A new meta study connects rising world temperatures with aggressive acts of violence and even war. The research has determined there to be a statistical relationship between the two phenomena.
Researchers analyzed 60 studies that have been done on the collapse of empires, wars in recent times, rates of violent crimes in the United States, experiments involving laboratory simulations testing the reactions of police officers to volatile situations, and even incidences of baseball pitchers aiming at batters. The data presented for analysis included a dozen studies on the downfall of empires and dynasties, 15 on crime and aggression and more than 30 on wars, civil strife and other forms of contentiousness.
The conclusion was that there was an invariable nexus between extremes of hot and dry weather and violence over the centuries.
The study was conducted by a team of economists and was published online on Thursday in the journal Science.
The lead author of the study, economist Solomon Hsiang of the University of California, Berkeley, said that the meta study unearthed convincing evidence that climate can promote conflict. Extremes of temperature and aridity incite us to inflict harm on others.
The researchers applied a formula correlating risks of various types of violence with a rise in temperature. In those parts of equatorial Africa afflicted with disorder, every degree Fahrenheit of increase resulted in an 11 to 14 percent greater chance of rebellion, war, or civil unrest. In the United States, for every addition of 5.4 degrees there was a magnified likelihood of violent crime by 2 to 4 percent.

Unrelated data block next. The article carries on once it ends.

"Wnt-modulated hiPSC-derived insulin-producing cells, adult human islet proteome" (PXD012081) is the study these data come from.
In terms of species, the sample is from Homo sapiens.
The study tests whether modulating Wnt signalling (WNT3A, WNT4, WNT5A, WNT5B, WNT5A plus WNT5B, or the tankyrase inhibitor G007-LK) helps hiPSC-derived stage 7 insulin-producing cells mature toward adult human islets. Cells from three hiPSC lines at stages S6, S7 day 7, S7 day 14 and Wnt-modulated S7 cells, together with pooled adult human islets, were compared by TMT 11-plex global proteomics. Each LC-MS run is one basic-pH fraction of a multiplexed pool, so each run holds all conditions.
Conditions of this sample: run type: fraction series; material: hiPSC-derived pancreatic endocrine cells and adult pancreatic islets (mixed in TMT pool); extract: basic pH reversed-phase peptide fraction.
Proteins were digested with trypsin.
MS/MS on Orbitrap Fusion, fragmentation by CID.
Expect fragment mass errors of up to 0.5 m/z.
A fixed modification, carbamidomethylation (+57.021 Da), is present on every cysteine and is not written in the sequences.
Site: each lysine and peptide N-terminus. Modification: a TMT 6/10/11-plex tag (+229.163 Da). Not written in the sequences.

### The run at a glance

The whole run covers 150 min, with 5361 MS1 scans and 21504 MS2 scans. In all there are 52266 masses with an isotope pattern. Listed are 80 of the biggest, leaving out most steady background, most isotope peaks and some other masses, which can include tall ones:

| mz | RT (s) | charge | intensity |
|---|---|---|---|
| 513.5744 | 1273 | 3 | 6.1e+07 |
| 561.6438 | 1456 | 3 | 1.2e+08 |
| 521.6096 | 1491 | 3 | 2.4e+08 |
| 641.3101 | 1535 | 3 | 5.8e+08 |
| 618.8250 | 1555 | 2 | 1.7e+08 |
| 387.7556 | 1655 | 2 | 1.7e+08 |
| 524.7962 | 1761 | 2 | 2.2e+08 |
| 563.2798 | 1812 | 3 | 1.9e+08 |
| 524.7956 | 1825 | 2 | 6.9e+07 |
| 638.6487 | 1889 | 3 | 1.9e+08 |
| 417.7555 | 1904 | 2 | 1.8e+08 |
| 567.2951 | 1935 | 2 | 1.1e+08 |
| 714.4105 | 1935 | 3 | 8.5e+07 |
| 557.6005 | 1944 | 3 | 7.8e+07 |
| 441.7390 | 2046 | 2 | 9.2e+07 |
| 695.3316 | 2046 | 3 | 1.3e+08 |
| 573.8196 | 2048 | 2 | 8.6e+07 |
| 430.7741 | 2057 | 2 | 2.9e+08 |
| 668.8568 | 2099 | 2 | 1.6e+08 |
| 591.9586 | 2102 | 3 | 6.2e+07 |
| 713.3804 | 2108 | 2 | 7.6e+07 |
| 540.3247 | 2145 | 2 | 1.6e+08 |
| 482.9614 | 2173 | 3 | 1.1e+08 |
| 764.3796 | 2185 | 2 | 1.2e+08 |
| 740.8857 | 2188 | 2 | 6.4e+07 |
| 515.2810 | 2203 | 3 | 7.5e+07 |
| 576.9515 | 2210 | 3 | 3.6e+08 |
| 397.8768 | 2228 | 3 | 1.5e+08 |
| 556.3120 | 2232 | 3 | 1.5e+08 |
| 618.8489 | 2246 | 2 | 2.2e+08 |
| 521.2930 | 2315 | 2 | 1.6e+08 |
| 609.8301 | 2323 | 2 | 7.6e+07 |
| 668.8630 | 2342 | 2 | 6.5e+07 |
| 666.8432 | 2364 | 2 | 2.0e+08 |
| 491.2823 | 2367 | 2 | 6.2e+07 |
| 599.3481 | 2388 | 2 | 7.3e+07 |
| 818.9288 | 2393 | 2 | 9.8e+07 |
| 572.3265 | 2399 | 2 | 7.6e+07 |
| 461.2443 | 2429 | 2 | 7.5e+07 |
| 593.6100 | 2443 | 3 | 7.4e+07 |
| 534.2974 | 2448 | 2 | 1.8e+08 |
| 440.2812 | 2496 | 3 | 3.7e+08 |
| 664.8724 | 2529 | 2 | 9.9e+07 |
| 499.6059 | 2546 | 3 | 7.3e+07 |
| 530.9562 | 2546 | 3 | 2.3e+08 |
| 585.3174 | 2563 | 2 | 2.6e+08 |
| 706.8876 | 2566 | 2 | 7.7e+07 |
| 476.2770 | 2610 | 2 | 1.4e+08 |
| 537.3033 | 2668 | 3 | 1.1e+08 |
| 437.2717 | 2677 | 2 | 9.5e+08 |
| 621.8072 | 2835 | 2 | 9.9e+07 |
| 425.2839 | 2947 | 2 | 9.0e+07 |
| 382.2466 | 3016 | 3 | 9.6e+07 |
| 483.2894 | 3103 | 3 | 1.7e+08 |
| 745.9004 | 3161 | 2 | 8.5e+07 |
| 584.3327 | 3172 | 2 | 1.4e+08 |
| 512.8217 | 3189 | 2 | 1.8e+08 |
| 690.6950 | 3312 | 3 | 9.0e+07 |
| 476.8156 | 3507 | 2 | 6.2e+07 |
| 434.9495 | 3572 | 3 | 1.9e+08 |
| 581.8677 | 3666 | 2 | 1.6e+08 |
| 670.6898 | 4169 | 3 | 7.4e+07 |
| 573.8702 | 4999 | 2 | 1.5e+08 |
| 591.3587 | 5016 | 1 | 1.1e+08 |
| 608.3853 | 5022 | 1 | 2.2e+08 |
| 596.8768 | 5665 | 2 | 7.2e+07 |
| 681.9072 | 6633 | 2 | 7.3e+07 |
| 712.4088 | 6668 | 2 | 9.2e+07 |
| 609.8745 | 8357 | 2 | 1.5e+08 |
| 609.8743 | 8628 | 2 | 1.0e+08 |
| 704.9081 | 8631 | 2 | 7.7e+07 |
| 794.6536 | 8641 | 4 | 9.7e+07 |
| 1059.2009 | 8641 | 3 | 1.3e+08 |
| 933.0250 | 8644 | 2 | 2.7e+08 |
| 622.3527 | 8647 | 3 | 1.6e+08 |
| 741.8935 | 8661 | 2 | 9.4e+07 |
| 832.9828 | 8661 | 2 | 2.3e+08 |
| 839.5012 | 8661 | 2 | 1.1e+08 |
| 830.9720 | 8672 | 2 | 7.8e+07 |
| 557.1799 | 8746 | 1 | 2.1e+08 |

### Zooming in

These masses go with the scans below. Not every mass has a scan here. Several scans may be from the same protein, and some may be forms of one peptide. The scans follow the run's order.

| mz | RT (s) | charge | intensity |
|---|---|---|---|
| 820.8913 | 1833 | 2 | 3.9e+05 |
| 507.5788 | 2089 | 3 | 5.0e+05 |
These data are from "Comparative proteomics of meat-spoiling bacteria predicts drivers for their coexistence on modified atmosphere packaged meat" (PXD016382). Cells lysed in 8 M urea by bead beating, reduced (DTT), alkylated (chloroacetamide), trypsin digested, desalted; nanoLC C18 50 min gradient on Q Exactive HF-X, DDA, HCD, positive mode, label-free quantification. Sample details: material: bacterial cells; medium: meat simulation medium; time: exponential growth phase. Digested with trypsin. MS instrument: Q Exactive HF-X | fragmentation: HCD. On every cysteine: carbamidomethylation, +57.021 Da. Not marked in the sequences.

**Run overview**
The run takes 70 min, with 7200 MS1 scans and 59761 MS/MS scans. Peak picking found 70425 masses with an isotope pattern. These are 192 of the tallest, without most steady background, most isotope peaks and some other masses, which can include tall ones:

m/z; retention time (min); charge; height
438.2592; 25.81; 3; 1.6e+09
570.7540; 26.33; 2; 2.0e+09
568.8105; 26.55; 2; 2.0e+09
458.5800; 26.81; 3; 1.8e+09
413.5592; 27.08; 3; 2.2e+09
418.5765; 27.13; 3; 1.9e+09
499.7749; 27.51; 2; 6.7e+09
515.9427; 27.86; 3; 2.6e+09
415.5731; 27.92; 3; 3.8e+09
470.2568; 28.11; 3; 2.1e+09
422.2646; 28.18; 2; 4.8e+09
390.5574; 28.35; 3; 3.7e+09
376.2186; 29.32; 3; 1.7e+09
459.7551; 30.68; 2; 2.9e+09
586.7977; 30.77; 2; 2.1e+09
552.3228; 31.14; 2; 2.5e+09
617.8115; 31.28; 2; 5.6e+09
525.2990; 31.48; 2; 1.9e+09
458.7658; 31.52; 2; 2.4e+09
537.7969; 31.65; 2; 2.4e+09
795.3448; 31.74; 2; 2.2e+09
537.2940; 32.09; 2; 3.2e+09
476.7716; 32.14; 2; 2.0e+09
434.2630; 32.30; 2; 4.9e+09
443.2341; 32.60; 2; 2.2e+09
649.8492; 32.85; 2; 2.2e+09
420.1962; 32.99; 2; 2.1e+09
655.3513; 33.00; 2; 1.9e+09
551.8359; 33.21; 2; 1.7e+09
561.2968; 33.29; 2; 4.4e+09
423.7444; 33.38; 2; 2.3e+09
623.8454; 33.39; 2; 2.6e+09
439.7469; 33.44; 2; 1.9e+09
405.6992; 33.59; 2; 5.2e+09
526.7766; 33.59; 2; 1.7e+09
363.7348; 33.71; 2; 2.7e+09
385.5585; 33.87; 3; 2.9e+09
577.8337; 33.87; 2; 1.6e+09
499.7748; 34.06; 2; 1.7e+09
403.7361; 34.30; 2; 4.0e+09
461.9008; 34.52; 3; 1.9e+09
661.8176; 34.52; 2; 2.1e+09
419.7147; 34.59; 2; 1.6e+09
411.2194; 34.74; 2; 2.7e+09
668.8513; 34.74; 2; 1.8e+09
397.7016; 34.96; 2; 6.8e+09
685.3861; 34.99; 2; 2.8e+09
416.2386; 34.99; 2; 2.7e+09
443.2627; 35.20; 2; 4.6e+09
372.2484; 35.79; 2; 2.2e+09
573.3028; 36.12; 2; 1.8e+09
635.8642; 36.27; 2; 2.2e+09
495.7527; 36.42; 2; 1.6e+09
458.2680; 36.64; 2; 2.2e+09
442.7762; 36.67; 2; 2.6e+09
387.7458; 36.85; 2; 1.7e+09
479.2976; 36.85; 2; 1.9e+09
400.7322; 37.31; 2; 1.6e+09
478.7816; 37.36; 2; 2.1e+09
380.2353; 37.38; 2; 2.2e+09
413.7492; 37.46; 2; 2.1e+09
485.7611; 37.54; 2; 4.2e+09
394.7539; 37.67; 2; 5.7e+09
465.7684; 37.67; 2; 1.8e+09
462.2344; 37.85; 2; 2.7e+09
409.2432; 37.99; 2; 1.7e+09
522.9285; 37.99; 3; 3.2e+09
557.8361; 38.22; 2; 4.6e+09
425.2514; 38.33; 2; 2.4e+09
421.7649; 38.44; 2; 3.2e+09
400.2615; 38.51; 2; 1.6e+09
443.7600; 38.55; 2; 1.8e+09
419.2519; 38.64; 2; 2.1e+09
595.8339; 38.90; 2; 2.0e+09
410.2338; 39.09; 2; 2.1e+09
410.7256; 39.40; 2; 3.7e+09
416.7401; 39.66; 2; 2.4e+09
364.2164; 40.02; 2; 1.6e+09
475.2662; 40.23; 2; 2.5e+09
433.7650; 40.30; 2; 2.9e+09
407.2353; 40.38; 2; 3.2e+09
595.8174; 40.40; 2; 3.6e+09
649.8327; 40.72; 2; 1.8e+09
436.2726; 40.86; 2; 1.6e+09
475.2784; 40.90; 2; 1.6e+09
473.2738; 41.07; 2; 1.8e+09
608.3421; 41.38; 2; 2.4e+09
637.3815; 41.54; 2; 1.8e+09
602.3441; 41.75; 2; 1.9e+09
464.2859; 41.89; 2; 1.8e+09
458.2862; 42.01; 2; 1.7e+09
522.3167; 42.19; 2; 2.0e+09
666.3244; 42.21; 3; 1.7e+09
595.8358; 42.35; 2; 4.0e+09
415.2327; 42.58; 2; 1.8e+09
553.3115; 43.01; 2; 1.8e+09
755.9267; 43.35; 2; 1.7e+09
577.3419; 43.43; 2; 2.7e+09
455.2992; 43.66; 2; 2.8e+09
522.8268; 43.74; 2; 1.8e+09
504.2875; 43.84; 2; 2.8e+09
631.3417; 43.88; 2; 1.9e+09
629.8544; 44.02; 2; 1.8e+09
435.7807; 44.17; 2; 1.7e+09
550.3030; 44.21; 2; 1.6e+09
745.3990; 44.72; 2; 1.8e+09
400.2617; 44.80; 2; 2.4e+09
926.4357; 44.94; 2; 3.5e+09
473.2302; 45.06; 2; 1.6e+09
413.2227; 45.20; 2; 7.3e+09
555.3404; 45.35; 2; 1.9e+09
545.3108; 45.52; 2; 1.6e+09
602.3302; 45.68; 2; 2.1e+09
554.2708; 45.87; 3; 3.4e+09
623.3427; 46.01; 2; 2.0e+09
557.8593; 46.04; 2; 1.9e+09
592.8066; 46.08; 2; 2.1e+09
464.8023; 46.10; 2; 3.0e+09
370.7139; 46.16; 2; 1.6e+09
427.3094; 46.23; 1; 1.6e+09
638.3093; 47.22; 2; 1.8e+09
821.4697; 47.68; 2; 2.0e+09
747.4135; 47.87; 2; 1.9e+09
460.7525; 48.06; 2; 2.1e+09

A separate paper published in Science on Thursday expressed the view that global averages will increase by some 3.6 degrees in the next half-century. This increases the odds of war in Africa by 40 to 50 percent, said Edward Miguel, another Berkeley economist and study co-author. Temperatures in much of North America and Eurasia are also likely to go up by 5.4 degrees by 2065 because of increases in carbon dioxide pollution
The burning of fossil fuels releases greenhouse gases, mainly carbon dioxide (CO2) and nitrous oxide (NO). Greenhouse gases trap heat close to the Earth’s surface, so that the surface temperature of the Earth increases. The U.S. Environmental Protection Agency and others estimate that the global temperature has increased 1.2 to 1.4 degrees Fahrenheit over the last 100 years and will continue to warm by 2 to 11.5 degrees over the next century.
Scientists have taken issue with the conclusions of the Berkeley studies. Joshua Goldstein, a professor of international relations at American University, said that hotter temperature is only one of many factors in conflict. He also found fault with the study’s methodology. There is, he says, evidence indicating a long-term trend toward a decrease in violence.
Hsiang maintains that the link between temperature and conflict was consistent in every instance, and the statistical relationship between the two holds true.
It has already been determined that heat stress is the same as stress in terms of physical and emotional response. Heat stress can lead to heat exhaustion. The depletion of water and salt due to heat exhaustion can progress to heat stroke, which can damage the brain and other vital organs, and may even cause death.
A study conducted in 2011 found that a loss of 1 percent body mass from sweating decreased cognitive performance and increased levels of anxiety. Dramatic overheating, the study found, can also lead to worsening symptoms progressing from confusion and irritability to hallucinations, violent behavior, and delirium.
The Santa Ana a hot, dusty, wind in southwestern California that blows westward through the canyons toward the coastal areas, is regarded as a seasonal cause of insanity and murder in crime fiction of the 1920s and 1930s. One of the colorful nicknames for the wind is “devil’s breath.”
If the statistical correlation of heat and violence can be further verified, there are measures that can be taken to reduce the risks of war and devastation.
By: Tom Ukinski